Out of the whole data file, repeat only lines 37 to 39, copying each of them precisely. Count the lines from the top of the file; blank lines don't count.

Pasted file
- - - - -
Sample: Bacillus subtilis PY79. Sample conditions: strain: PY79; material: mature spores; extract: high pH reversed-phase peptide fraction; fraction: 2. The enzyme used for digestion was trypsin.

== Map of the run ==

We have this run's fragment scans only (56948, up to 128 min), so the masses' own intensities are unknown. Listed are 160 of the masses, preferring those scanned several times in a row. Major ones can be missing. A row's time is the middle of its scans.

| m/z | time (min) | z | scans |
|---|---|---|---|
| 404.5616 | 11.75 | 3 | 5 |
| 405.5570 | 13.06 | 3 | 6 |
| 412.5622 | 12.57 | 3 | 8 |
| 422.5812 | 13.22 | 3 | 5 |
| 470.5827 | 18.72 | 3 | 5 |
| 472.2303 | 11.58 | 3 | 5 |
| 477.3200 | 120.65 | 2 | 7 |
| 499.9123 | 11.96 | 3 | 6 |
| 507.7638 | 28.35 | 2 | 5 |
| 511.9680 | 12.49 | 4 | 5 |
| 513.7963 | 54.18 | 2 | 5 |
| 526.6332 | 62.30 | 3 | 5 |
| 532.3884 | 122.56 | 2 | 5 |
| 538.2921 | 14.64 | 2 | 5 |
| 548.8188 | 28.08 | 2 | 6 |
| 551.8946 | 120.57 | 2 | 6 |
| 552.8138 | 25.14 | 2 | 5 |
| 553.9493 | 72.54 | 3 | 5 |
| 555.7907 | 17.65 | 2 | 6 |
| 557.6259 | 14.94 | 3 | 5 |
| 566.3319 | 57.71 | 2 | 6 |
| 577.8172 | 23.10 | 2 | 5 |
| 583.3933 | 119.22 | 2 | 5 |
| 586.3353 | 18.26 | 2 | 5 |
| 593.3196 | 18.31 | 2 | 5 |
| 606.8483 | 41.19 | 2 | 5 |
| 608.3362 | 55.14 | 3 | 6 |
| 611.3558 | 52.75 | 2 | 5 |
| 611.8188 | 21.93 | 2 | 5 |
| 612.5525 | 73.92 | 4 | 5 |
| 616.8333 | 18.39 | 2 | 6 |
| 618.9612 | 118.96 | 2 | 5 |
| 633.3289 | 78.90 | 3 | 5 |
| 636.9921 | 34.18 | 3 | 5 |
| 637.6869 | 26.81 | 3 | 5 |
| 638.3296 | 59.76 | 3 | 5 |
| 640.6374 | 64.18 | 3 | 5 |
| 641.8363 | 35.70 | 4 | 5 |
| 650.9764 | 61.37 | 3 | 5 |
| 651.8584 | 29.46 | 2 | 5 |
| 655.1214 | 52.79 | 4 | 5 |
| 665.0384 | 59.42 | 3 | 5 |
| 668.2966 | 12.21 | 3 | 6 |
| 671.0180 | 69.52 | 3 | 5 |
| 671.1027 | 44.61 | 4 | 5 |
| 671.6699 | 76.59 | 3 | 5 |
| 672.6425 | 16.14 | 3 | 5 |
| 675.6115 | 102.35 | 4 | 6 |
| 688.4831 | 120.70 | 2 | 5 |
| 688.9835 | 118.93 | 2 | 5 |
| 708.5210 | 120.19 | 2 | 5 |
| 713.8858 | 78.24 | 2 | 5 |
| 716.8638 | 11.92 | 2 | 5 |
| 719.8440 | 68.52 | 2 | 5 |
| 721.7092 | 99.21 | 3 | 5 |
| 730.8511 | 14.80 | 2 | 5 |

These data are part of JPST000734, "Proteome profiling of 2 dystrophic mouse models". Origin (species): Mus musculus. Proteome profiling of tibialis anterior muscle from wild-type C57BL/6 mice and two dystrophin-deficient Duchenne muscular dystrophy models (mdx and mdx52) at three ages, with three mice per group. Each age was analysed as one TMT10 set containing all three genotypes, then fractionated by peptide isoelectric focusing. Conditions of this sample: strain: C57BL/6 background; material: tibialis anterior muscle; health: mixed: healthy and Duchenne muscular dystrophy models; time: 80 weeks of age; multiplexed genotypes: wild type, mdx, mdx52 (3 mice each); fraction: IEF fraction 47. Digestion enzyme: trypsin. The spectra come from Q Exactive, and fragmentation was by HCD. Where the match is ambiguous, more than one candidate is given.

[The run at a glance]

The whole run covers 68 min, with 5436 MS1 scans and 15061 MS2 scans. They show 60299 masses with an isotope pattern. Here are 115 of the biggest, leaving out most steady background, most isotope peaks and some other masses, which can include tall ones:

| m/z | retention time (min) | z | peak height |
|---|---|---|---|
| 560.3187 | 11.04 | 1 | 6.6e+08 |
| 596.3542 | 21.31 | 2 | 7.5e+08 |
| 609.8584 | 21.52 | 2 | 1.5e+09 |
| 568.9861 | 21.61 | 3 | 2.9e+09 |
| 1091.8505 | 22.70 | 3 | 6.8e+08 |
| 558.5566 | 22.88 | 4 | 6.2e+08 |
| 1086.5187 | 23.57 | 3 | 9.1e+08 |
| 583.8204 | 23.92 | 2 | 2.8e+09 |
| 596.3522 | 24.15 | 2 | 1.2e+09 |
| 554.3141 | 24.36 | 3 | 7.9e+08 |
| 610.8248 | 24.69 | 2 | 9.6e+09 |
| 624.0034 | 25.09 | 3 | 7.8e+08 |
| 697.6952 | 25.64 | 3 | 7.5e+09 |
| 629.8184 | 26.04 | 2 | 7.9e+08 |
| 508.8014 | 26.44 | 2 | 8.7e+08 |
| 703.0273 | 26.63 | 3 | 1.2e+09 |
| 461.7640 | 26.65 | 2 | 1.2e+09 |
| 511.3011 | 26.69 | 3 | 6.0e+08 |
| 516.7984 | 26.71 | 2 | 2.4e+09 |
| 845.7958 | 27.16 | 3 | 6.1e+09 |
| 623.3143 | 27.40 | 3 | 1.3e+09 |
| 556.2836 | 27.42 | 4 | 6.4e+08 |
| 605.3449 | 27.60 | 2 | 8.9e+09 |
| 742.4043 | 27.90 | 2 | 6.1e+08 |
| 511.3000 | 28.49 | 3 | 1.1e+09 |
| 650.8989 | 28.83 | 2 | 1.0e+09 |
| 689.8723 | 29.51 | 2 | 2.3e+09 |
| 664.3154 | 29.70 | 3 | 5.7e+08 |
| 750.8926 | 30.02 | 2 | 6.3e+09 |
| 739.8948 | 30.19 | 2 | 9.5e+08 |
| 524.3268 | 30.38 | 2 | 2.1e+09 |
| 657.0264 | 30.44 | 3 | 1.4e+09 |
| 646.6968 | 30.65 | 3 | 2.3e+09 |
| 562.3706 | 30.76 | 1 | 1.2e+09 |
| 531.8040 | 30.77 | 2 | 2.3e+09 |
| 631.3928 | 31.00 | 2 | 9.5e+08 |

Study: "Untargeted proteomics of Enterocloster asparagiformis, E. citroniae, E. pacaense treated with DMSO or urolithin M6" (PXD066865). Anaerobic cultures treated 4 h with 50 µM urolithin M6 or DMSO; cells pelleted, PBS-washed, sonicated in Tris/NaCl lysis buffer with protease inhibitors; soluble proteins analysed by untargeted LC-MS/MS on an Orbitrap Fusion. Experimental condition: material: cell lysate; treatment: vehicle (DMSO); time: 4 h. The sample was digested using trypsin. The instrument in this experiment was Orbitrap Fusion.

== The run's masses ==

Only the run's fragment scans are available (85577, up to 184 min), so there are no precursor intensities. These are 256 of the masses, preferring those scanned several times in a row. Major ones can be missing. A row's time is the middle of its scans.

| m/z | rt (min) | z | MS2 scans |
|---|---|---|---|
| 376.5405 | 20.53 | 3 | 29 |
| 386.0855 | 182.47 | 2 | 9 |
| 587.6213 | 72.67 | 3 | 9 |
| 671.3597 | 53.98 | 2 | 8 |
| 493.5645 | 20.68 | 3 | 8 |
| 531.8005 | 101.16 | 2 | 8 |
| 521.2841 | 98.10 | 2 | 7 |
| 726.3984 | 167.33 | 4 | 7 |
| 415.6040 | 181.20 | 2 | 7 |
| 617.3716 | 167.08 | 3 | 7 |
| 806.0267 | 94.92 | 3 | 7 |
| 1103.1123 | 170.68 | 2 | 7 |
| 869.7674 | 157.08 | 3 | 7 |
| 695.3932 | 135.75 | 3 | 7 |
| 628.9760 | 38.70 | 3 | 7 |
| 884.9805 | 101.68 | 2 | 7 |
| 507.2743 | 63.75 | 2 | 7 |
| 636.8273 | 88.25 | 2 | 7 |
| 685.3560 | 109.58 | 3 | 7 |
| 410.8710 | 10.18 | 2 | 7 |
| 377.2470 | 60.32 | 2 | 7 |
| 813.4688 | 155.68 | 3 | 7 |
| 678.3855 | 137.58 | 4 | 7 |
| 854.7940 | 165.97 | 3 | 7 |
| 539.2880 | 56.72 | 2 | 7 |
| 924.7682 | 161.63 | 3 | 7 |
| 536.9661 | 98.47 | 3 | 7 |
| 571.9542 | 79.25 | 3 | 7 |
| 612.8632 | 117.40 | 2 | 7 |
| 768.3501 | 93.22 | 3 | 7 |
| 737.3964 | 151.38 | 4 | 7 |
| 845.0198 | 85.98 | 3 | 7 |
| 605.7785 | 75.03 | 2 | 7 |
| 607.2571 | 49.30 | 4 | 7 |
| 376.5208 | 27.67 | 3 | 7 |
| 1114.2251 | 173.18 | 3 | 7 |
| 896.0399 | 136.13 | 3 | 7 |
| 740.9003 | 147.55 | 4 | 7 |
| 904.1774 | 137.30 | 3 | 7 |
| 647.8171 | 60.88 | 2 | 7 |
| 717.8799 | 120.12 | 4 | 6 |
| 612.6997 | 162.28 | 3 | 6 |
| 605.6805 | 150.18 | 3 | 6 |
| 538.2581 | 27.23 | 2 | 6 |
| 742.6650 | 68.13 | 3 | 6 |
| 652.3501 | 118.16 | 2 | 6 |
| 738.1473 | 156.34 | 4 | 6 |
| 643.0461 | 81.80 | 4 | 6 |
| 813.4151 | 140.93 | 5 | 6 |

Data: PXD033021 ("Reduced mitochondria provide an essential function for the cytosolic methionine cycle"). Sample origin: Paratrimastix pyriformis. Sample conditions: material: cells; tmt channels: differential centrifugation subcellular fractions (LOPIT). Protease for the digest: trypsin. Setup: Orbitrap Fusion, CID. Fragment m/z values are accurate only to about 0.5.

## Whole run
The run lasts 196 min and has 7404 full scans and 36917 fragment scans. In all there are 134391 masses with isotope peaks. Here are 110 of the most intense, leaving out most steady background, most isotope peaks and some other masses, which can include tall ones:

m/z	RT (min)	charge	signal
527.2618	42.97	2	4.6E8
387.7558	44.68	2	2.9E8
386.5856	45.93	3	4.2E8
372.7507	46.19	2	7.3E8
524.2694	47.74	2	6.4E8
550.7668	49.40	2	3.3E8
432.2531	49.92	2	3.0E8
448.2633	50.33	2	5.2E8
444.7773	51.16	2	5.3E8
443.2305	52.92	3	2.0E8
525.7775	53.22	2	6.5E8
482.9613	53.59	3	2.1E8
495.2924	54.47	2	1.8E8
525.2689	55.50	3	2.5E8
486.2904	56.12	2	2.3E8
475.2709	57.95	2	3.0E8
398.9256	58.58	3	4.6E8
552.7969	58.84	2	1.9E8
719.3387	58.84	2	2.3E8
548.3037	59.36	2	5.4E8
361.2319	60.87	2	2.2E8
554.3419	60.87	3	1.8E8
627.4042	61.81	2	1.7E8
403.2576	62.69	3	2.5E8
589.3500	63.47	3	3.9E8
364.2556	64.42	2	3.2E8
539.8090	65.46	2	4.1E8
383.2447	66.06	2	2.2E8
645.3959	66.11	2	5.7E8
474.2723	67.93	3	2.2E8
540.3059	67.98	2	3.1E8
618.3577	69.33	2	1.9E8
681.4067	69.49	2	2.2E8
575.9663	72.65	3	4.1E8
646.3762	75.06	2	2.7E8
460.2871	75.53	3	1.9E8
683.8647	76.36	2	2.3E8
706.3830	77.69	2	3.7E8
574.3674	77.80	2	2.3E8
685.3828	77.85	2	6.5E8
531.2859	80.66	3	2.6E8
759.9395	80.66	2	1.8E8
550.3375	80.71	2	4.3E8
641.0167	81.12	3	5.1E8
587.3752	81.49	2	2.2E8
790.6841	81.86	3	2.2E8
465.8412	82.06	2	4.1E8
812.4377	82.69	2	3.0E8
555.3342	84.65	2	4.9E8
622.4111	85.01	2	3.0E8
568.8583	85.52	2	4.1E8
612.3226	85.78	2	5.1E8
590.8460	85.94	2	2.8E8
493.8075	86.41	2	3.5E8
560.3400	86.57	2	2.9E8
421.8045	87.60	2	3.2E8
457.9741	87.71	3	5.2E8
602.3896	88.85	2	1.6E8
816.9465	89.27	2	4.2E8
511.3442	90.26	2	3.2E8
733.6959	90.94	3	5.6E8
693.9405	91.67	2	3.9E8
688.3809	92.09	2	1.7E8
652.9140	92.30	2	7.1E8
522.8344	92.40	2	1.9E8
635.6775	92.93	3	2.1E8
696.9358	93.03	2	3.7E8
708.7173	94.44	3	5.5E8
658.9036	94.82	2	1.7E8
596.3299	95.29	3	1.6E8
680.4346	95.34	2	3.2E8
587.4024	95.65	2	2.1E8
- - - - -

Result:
| 618.9612 | 118.96 | 2 | 5 |
| 633.3289 | 78.90 | 3 | 5 |
| 636.9921 | 34.18 | 3 | 5 |